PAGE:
Several months ago, Crawford was notified the lease for the small space he used for his Foothills Mall branch office was being terminated. Crawford faced a choice between moving the branch back to the Courthouse or leasing expensive new space. The first alternative was not attractive because it would force citizens to make a special trip to the Courthouse, where they would have to deal with very limited parking. The second alternative would cost the taxpayers thousands in additional rent.
Crawford and his employees got creative. They analyzed the data and found that the office attracted more than 40,000 people each year. They put together a presentation that asked merchants what they would have to spend on advertising to attract 40,000 people. They pointed out how much cheaper it would be for the merchant to donate space for the new office and get those 40,000 visits. Several merchants quickly expressed interest. In the end, the good people who manage Foothills Mall, provided a new, larger space at no cost to the taxpayers. But this is not the end of the story.
The space needed to be fitted out for the new office. The employees of the County Clerk’s office volunteered their time and their spouses’ time to construct the fine new office you see at the Mall. This saved you, the citizens, thousands of your hard earned tax money. Next time you visit the County Clerk’s office at the Mall, be sure to tell the fine people there, that you appreciate their efforts.
Richard Hutchen’s Speech Presenting Statesmen Award to Roy Crawford
For over three years, I have been coming to these Commissioner meetings in the hopes that I could appeal to your higher natures to encourage and inspire you to want to become more than just another self-serving, small-minded, big ego, politician; but instead rise to the level of Statesman and Stateswomen.
Being a politician is easy. However, earning the Title of a true Statesman is hard. An occasional act of Statesmanship here and there does not make a politician a Statesman. It takes years of consistent, dedicated Public Service to earn the Title of Statesman.
One of the distinguishing qualities of a True Statesman is whether he regards and treats the Taxpayers’ hard-earned dollars, as the Sacred Trust that it is. If tax revenues go down, he doesn’t run to politicians asking them to raise taxes; instead he first looks for ways to improve efficiency and effectiveness within his stewardship.
Fortunately, we do have in our County a Public Servant who truly is a Public Servant. This particular individual has consistently run his office and guarded the tax payer’s money as if he was spending his own money.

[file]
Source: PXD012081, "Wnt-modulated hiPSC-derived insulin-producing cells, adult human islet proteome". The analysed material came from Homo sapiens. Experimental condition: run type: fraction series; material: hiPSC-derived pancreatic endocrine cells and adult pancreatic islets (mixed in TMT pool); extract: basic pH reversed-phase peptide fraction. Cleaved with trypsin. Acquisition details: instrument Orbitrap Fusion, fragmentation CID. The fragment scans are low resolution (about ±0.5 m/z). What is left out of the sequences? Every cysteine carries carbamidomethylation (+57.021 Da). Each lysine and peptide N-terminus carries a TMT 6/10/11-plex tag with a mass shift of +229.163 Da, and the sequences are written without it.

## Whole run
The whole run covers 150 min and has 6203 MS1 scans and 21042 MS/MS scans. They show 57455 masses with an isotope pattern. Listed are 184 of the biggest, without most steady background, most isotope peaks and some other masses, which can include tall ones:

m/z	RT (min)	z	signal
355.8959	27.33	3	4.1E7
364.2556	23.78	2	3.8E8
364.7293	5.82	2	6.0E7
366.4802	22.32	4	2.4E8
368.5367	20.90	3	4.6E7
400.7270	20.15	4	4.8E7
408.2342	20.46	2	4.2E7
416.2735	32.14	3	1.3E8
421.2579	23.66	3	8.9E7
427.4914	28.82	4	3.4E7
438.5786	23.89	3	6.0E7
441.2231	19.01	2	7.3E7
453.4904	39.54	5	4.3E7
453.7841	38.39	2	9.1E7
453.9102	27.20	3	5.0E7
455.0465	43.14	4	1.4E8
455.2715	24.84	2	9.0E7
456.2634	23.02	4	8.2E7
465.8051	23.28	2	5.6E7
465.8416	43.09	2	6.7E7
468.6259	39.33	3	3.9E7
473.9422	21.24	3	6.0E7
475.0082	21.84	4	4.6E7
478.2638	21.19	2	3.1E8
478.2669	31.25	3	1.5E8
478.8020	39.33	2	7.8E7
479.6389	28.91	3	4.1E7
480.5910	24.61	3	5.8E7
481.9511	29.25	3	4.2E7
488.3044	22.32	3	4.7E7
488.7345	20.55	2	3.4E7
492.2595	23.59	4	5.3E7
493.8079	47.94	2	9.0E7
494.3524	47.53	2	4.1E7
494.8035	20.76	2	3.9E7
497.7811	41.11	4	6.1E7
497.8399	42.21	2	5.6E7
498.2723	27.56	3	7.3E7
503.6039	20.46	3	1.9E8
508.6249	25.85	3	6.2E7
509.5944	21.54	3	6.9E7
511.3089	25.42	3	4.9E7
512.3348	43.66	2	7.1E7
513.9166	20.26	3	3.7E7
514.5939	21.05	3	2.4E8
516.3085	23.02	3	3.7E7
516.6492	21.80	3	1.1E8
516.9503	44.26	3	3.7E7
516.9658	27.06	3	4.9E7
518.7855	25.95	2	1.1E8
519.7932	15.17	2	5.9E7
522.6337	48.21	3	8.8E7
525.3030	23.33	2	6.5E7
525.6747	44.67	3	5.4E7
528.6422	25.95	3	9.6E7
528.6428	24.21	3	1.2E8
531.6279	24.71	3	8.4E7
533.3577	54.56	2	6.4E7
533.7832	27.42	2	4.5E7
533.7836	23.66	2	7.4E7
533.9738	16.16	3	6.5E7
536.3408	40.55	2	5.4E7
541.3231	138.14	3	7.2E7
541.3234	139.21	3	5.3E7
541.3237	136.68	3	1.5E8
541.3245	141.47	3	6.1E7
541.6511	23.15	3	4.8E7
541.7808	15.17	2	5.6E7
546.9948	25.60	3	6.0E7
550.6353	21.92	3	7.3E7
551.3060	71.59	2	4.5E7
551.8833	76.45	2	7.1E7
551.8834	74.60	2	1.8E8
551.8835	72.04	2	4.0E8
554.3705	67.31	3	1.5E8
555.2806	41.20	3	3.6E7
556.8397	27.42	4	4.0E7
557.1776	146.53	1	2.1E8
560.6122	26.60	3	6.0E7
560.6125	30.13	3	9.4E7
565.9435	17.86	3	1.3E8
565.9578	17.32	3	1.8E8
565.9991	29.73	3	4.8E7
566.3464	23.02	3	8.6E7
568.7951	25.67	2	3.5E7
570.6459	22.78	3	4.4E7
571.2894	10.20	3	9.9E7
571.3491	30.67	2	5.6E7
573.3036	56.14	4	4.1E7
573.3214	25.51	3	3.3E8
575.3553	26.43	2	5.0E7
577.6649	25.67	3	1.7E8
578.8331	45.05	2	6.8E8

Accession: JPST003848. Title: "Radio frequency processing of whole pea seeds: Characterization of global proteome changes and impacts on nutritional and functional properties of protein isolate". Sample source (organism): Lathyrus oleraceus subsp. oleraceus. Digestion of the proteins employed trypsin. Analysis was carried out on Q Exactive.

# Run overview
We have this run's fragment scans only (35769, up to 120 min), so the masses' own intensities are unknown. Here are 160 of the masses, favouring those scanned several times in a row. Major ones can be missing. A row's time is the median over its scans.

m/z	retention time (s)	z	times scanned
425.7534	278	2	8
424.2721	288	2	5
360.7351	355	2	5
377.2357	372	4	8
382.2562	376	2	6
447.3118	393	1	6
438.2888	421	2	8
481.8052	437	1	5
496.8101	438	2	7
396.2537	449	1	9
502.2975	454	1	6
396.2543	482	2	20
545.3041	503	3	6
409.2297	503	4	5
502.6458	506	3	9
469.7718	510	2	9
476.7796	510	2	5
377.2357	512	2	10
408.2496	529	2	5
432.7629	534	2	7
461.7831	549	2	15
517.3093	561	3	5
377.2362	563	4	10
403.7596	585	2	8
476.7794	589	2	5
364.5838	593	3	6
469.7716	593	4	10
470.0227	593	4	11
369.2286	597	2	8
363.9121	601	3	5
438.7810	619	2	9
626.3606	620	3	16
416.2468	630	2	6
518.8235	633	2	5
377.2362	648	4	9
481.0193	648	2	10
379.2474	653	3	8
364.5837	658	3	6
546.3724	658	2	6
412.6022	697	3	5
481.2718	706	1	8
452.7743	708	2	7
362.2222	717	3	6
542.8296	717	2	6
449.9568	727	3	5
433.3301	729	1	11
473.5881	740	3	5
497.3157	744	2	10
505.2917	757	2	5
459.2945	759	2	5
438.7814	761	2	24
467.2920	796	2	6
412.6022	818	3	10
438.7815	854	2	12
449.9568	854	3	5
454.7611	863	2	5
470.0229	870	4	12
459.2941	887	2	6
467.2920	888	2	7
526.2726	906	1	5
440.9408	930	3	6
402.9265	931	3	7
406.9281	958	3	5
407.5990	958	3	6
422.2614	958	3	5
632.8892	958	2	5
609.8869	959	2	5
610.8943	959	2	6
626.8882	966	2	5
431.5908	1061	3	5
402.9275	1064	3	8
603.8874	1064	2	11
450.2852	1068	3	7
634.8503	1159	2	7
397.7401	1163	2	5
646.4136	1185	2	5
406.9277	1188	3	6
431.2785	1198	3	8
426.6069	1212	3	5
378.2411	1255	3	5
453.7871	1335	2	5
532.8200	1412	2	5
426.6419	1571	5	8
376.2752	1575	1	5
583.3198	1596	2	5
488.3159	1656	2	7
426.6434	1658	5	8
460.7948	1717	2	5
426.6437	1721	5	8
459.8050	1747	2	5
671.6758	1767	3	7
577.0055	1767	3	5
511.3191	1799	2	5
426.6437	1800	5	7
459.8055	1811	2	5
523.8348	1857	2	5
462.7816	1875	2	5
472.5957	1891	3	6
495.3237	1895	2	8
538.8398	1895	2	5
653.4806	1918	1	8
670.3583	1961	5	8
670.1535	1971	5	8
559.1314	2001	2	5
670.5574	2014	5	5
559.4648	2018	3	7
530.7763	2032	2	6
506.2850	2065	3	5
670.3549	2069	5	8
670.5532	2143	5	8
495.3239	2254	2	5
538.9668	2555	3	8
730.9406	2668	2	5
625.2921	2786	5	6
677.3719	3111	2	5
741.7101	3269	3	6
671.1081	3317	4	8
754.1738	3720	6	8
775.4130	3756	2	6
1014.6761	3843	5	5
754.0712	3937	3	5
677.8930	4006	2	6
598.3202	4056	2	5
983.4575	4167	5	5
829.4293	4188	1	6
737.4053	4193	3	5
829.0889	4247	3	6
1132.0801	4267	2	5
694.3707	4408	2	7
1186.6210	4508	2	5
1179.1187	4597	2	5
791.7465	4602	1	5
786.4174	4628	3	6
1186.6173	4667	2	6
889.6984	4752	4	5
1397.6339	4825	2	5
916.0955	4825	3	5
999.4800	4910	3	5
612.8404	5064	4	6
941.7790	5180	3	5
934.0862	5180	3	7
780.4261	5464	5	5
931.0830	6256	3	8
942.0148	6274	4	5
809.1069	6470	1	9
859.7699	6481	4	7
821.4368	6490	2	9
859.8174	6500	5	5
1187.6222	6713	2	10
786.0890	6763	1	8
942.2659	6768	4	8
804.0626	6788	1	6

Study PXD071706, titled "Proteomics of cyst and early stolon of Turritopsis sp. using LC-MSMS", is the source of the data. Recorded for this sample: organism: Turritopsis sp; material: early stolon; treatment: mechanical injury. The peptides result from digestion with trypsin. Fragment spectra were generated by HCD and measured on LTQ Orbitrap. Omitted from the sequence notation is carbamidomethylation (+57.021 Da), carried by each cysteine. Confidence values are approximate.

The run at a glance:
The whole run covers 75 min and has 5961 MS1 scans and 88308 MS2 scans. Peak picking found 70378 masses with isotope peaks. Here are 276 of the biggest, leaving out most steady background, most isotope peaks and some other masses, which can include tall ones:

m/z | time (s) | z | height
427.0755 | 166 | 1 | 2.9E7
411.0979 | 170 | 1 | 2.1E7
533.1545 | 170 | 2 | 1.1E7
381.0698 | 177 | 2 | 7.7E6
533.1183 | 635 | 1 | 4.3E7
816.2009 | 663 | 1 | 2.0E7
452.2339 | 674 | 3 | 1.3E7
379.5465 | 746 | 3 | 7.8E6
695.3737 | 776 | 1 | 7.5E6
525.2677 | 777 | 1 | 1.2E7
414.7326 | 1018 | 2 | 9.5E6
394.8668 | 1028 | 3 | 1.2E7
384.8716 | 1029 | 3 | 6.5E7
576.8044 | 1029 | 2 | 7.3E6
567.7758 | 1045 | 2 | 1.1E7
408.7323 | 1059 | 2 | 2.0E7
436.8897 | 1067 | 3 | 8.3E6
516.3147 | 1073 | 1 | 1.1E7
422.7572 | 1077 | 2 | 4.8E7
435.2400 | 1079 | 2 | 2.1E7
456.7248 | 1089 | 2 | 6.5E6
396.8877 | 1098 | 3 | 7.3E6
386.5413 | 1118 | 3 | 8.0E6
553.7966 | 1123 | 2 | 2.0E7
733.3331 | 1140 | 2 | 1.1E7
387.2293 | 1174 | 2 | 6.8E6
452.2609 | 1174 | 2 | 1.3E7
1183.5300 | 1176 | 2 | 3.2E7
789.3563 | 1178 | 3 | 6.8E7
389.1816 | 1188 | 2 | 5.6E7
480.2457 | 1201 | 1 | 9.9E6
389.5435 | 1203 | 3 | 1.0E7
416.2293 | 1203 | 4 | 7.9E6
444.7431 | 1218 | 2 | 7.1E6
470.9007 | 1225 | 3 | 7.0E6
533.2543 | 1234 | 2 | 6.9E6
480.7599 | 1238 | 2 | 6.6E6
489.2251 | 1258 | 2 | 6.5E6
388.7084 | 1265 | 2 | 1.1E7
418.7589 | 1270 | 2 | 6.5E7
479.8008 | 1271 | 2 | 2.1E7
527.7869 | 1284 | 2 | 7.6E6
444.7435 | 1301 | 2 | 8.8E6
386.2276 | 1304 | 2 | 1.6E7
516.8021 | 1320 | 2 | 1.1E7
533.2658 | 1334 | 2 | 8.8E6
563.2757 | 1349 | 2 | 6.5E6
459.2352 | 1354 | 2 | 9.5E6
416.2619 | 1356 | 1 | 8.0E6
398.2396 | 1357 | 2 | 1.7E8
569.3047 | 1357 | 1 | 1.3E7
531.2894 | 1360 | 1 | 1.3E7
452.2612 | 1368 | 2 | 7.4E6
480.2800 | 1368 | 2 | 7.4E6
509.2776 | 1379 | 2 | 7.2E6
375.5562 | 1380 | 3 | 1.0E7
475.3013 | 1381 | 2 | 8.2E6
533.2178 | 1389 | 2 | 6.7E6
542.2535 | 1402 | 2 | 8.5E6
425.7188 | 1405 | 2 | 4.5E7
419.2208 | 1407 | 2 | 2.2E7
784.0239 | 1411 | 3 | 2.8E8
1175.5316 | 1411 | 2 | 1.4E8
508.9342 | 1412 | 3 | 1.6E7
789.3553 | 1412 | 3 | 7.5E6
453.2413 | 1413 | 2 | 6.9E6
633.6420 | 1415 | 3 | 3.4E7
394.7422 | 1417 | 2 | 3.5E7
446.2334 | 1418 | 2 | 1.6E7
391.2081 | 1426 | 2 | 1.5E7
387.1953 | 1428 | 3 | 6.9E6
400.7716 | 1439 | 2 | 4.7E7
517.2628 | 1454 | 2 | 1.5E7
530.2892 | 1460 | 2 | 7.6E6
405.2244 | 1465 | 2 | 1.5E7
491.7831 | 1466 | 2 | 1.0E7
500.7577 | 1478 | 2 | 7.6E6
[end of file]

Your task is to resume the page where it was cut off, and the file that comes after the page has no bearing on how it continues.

I have never heard a single taxpayer complain about the way the Blount County Clerk’s office budget is run, but instead is one department whose budget is a shining example of what good government could be, should be, and is meant to be.
Several months ago, when Mr. Crawford was notified that the lease for the Foothills Mall branch office was being terminated. Mr. Crawford faced with a choice of either closing the branch office or pay thousands more tax dollars for an expensive new retail space.
Mr. Crawford and his employees got creative and successfully persuaded Mall management to drive 40,000 customers a year into the mall by donating a new empty retail space to the county at no cost to the taxpayers. In addition, the employees of the County Clerk’s office even volunteered their time to help construct the new office saving Blount County taxpayers thousands of their hard earned tax dollars.
It is with great pleasure that I wish to, at this time, publicly recognize Blount County Clerk Roy Crawford as having officially earned the prestigious title of Statesman.
This certificate reads as follows ….
With the Chairman’s indulgence, I would respectfully ask permission to be able to enter the Board’s area, to personally award Mr. Crawford with this highly covenanted Award, shake his hand, and ask the audience to join with me in giving Mr. Crawford a standing ovation.
*The two italicized paragraphs were omitted for time.
Lew Rockwell discusses the upside of government default
This RT interview with Lew Rockwell was published yesterday before the great compromise of today when we read Boehner Admits Defeat. Well worth a view, as Lew’s remarks are spot on as always.
Published by misesmedia
About: In his recent appearance on RT, Lew Rockwell discusses the upside of government default. Rockwell is founder and CEO of the Mises Institute. For more information, visit the Mises Institute online at mises.org.